Have you heard about “quiet quitting,” this trend that the business press is freaking out about? Observers are saying more and more workers quietly are refusing to go above and beyond. They’re not answering emails after hours. They’re saying no to overtime. They’re doing just what is required, and no more.
This trend has the likes of Kevin O’Leary (of Dragon’s Den and Shark Tank fame) foaming at the mouth. Of course, corporate barons long have been banking on employees doing more than they truly get paid for. Others, like Arianna Huffington of Thrive Global, say quiet quitting is “a response to a very real problem — the global epidemic of stress and burnout.”
Quiet quitting is not just in the corporate world
I’m seeing business owners – women and men – quietly quitting too. With the financial hardship and fear from the pandemic, coupled with the labour shortage and the stampede back to normal, I see many Business Sisters are DONE with hustling and being “#BossBabes” and “#GirlBosses” and all that this mindset entails. Could it be that we’re finally seeing the rejection of “hustle culture”?
Too exhausted to care or getting better with boundaries?
There’s evidence that it’s the latter. Some business owners in Québec’s renowned tourist destination, les Îles-de-la-Madeleine, have decided to shut down right smack in the middle of the season. I’ve noticed more women entrepreneurs getting away with their families this summer, and GOOD FOR THEM! Europeans have been doing it for years. Maybe we’re just catching up.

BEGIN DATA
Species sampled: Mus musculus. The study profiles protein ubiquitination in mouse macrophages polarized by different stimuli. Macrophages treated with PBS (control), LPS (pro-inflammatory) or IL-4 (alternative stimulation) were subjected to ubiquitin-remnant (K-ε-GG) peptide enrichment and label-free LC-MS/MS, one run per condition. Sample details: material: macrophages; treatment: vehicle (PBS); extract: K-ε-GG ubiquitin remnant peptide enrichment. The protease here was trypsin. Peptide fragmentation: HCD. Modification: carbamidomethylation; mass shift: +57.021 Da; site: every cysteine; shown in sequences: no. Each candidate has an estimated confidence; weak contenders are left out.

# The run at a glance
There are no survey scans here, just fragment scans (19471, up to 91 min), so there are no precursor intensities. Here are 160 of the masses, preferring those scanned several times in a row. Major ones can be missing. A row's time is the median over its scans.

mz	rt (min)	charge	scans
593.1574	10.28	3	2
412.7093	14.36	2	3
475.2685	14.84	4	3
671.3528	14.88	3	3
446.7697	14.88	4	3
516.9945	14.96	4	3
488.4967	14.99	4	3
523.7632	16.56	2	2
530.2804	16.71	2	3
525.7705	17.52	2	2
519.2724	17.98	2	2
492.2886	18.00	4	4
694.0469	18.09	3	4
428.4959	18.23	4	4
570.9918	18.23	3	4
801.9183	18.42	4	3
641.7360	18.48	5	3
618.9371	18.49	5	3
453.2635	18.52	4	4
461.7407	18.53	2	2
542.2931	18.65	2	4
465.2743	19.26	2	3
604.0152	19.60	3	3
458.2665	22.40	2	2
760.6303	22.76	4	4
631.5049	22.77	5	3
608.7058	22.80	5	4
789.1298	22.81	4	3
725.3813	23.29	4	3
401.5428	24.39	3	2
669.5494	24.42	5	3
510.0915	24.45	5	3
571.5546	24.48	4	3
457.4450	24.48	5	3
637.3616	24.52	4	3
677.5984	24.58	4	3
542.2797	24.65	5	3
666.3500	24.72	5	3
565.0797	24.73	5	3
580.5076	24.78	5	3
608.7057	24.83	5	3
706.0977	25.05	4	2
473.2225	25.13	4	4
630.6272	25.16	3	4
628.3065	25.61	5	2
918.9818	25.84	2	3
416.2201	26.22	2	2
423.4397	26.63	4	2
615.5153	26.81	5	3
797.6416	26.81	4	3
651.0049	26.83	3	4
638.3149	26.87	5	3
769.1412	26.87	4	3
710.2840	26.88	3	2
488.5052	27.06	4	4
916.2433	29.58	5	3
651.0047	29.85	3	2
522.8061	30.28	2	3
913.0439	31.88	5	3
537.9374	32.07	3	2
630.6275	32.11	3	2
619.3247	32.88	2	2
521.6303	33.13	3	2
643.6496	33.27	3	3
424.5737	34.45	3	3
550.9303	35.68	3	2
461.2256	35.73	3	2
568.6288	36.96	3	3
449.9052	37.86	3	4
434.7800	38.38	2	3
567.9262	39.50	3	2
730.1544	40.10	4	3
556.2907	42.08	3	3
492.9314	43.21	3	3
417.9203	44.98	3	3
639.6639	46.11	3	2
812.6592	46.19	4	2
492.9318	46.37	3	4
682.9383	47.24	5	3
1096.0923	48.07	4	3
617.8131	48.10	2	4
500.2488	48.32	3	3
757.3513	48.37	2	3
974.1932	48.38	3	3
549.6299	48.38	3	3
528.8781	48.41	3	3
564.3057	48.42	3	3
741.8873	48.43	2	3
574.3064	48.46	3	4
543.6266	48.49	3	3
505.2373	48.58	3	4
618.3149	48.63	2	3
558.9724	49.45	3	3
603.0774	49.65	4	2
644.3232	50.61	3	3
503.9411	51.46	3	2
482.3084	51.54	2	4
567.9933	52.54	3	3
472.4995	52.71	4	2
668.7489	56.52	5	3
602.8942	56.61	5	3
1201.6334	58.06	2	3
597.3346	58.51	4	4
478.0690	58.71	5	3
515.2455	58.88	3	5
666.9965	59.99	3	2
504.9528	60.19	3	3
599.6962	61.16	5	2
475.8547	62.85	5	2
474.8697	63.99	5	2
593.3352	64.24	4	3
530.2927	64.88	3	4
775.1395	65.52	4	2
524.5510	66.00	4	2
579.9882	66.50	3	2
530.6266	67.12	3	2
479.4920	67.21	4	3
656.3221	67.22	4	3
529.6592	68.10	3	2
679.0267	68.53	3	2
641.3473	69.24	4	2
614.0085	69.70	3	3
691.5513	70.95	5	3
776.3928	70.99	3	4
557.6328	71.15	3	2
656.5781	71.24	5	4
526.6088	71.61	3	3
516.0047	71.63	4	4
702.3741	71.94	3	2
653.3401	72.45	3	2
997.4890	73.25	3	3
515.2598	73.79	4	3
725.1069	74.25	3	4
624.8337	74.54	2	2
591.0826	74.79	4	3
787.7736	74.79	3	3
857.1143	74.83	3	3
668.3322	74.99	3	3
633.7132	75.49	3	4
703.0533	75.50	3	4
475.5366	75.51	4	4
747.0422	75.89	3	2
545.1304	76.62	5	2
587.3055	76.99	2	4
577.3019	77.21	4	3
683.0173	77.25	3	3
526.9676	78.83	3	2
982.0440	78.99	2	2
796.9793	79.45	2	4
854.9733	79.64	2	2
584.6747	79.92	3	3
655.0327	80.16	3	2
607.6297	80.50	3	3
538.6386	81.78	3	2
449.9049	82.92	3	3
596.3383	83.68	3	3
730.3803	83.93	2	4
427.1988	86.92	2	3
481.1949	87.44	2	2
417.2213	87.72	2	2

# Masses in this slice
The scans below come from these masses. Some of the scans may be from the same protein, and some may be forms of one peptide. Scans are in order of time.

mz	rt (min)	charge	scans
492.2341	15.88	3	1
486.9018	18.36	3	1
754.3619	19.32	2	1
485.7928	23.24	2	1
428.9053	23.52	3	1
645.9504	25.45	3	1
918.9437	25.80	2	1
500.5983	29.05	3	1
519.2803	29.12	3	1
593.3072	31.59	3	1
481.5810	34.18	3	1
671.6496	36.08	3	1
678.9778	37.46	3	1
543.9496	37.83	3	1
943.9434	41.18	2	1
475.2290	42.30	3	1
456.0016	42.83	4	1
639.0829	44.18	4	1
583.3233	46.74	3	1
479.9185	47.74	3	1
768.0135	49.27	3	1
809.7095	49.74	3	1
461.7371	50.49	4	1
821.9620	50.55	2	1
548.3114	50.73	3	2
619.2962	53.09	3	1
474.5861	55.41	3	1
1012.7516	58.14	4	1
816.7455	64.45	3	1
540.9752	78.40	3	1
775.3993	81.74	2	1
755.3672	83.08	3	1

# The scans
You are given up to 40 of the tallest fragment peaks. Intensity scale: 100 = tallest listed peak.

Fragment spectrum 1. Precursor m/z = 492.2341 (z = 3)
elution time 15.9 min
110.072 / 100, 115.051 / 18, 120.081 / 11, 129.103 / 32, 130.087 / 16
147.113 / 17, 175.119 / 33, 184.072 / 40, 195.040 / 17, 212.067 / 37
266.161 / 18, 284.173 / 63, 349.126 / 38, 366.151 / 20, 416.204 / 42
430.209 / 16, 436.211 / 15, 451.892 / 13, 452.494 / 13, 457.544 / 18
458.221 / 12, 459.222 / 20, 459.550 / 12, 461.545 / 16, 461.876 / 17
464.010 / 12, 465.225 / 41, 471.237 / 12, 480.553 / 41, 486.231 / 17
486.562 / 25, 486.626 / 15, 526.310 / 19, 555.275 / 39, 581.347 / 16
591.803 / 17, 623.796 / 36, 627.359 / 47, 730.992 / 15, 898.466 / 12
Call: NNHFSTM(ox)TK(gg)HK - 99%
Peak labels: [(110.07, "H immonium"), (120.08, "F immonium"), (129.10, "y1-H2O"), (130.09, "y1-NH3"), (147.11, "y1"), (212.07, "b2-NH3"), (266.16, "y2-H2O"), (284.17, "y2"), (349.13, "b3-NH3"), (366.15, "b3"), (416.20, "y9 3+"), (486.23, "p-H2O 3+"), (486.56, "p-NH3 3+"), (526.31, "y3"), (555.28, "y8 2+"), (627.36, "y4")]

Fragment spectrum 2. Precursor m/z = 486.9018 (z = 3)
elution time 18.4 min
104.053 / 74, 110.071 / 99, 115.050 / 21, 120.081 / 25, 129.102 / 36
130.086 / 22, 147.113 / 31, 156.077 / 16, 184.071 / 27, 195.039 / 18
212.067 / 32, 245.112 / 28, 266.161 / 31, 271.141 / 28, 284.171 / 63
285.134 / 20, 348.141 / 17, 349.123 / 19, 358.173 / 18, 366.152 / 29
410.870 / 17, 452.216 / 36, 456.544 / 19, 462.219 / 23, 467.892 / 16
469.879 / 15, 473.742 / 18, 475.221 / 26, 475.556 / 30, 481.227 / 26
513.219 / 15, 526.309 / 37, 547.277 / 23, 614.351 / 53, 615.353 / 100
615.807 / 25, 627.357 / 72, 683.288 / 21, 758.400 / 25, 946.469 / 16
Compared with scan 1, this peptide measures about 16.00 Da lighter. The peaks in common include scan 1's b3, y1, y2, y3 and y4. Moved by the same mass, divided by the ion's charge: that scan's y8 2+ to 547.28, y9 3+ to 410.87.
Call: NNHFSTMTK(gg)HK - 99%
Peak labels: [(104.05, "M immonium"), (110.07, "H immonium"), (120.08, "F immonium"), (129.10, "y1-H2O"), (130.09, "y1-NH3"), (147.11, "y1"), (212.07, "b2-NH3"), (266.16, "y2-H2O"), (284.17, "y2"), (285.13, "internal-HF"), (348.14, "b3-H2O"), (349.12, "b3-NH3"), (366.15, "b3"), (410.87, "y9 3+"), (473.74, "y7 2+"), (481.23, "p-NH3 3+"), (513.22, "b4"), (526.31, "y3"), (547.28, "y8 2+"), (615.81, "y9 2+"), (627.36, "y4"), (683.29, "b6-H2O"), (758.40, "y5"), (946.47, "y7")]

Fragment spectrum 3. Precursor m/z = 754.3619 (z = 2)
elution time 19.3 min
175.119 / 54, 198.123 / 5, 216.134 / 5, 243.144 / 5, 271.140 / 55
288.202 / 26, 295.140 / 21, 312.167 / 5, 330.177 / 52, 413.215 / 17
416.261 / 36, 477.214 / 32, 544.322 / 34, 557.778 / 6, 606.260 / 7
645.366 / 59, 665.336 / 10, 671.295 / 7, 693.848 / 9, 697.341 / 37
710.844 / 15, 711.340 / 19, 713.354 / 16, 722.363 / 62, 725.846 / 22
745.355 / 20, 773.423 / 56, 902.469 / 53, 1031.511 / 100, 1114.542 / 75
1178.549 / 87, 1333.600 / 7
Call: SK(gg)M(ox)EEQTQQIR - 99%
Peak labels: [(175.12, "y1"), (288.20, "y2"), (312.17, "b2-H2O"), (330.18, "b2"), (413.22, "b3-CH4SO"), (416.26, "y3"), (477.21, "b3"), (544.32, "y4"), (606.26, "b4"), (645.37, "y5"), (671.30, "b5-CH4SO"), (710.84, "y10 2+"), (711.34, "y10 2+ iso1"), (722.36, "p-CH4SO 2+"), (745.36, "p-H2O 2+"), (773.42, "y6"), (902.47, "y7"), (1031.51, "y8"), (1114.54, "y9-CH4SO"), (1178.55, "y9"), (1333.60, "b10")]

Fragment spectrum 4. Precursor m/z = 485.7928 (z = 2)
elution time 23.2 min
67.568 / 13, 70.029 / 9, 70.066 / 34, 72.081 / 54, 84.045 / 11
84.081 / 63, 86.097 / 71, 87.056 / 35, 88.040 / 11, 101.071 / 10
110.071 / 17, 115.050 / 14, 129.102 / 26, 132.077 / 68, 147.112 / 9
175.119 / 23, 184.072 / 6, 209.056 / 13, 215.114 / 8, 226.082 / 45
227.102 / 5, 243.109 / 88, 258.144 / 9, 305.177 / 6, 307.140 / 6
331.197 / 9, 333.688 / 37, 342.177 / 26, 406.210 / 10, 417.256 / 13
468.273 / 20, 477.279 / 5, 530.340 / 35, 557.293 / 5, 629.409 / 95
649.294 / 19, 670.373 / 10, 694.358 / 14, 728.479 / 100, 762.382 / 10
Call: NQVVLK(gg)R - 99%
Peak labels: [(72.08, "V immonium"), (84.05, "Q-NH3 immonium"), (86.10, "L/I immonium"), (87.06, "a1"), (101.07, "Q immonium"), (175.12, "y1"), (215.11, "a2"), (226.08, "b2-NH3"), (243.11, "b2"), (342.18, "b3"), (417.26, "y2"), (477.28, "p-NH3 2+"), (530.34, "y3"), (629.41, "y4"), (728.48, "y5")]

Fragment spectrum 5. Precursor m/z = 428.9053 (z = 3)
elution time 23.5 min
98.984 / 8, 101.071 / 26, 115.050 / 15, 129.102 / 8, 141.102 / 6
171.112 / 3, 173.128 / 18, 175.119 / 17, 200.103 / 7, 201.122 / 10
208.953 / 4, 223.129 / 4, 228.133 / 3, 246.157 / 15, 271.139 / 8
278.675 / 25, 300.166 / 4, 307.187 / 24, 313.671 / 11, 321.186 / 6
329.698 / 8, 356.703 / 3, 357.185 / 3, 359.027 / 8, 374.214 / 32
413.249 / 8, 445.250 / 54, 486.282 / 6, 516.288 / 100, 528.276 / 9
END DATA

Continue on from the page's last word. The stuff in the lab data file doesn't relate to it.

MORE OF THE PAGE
As with any major trend, it could be an opportunity to re-think how we do business, collectively and individually.
Questions to ask yourself as business owner:
- When are your peak customer times? Do you keep track of your most profitable days? Your most profitable hours in a day? This might help you re-think your opening and closing times, especially if you’re in retail or personal services.
- Does is make sense for you to close when everyone else does? Monday is an off day for many hair and esthetics professionals. Could your small retail outlet benefit from special opening hours on a Monday, even if it’s once or twice per month? Perhaps you could then close on a Saturday or another day of your choice.
- Are you asking and engaging customers about your opening and closing hours? Maybe you don’t HAVE TO stay open as long as you have been.
Time to rethink business models
Collectively it might also be time for us to chat about business models and collaboration:
- Have you considered discussing opening and close times, or vacation times with other business owners, even competitors? What if all diner and café owners got together in your small town to talk about who stays open and when? I’m not suggesting collusion and price fixing here, but rather a good heart-to-heart about what makes sense for our small towns so we can all be more profitable and have a life!
- What if these conversations extended to sharing other resources, like service staff, bookkeeping or social media help?
What Do You Think?
Are you also seeing that quiet quitting is not just in the corporate world? Do you see it in small business too? If so, is that a good thing?
I’d love to hear your thoughts here! How can we do business differently so that we can all thrive as rural women business owners?
Leave a comment below!
Thanks for reading!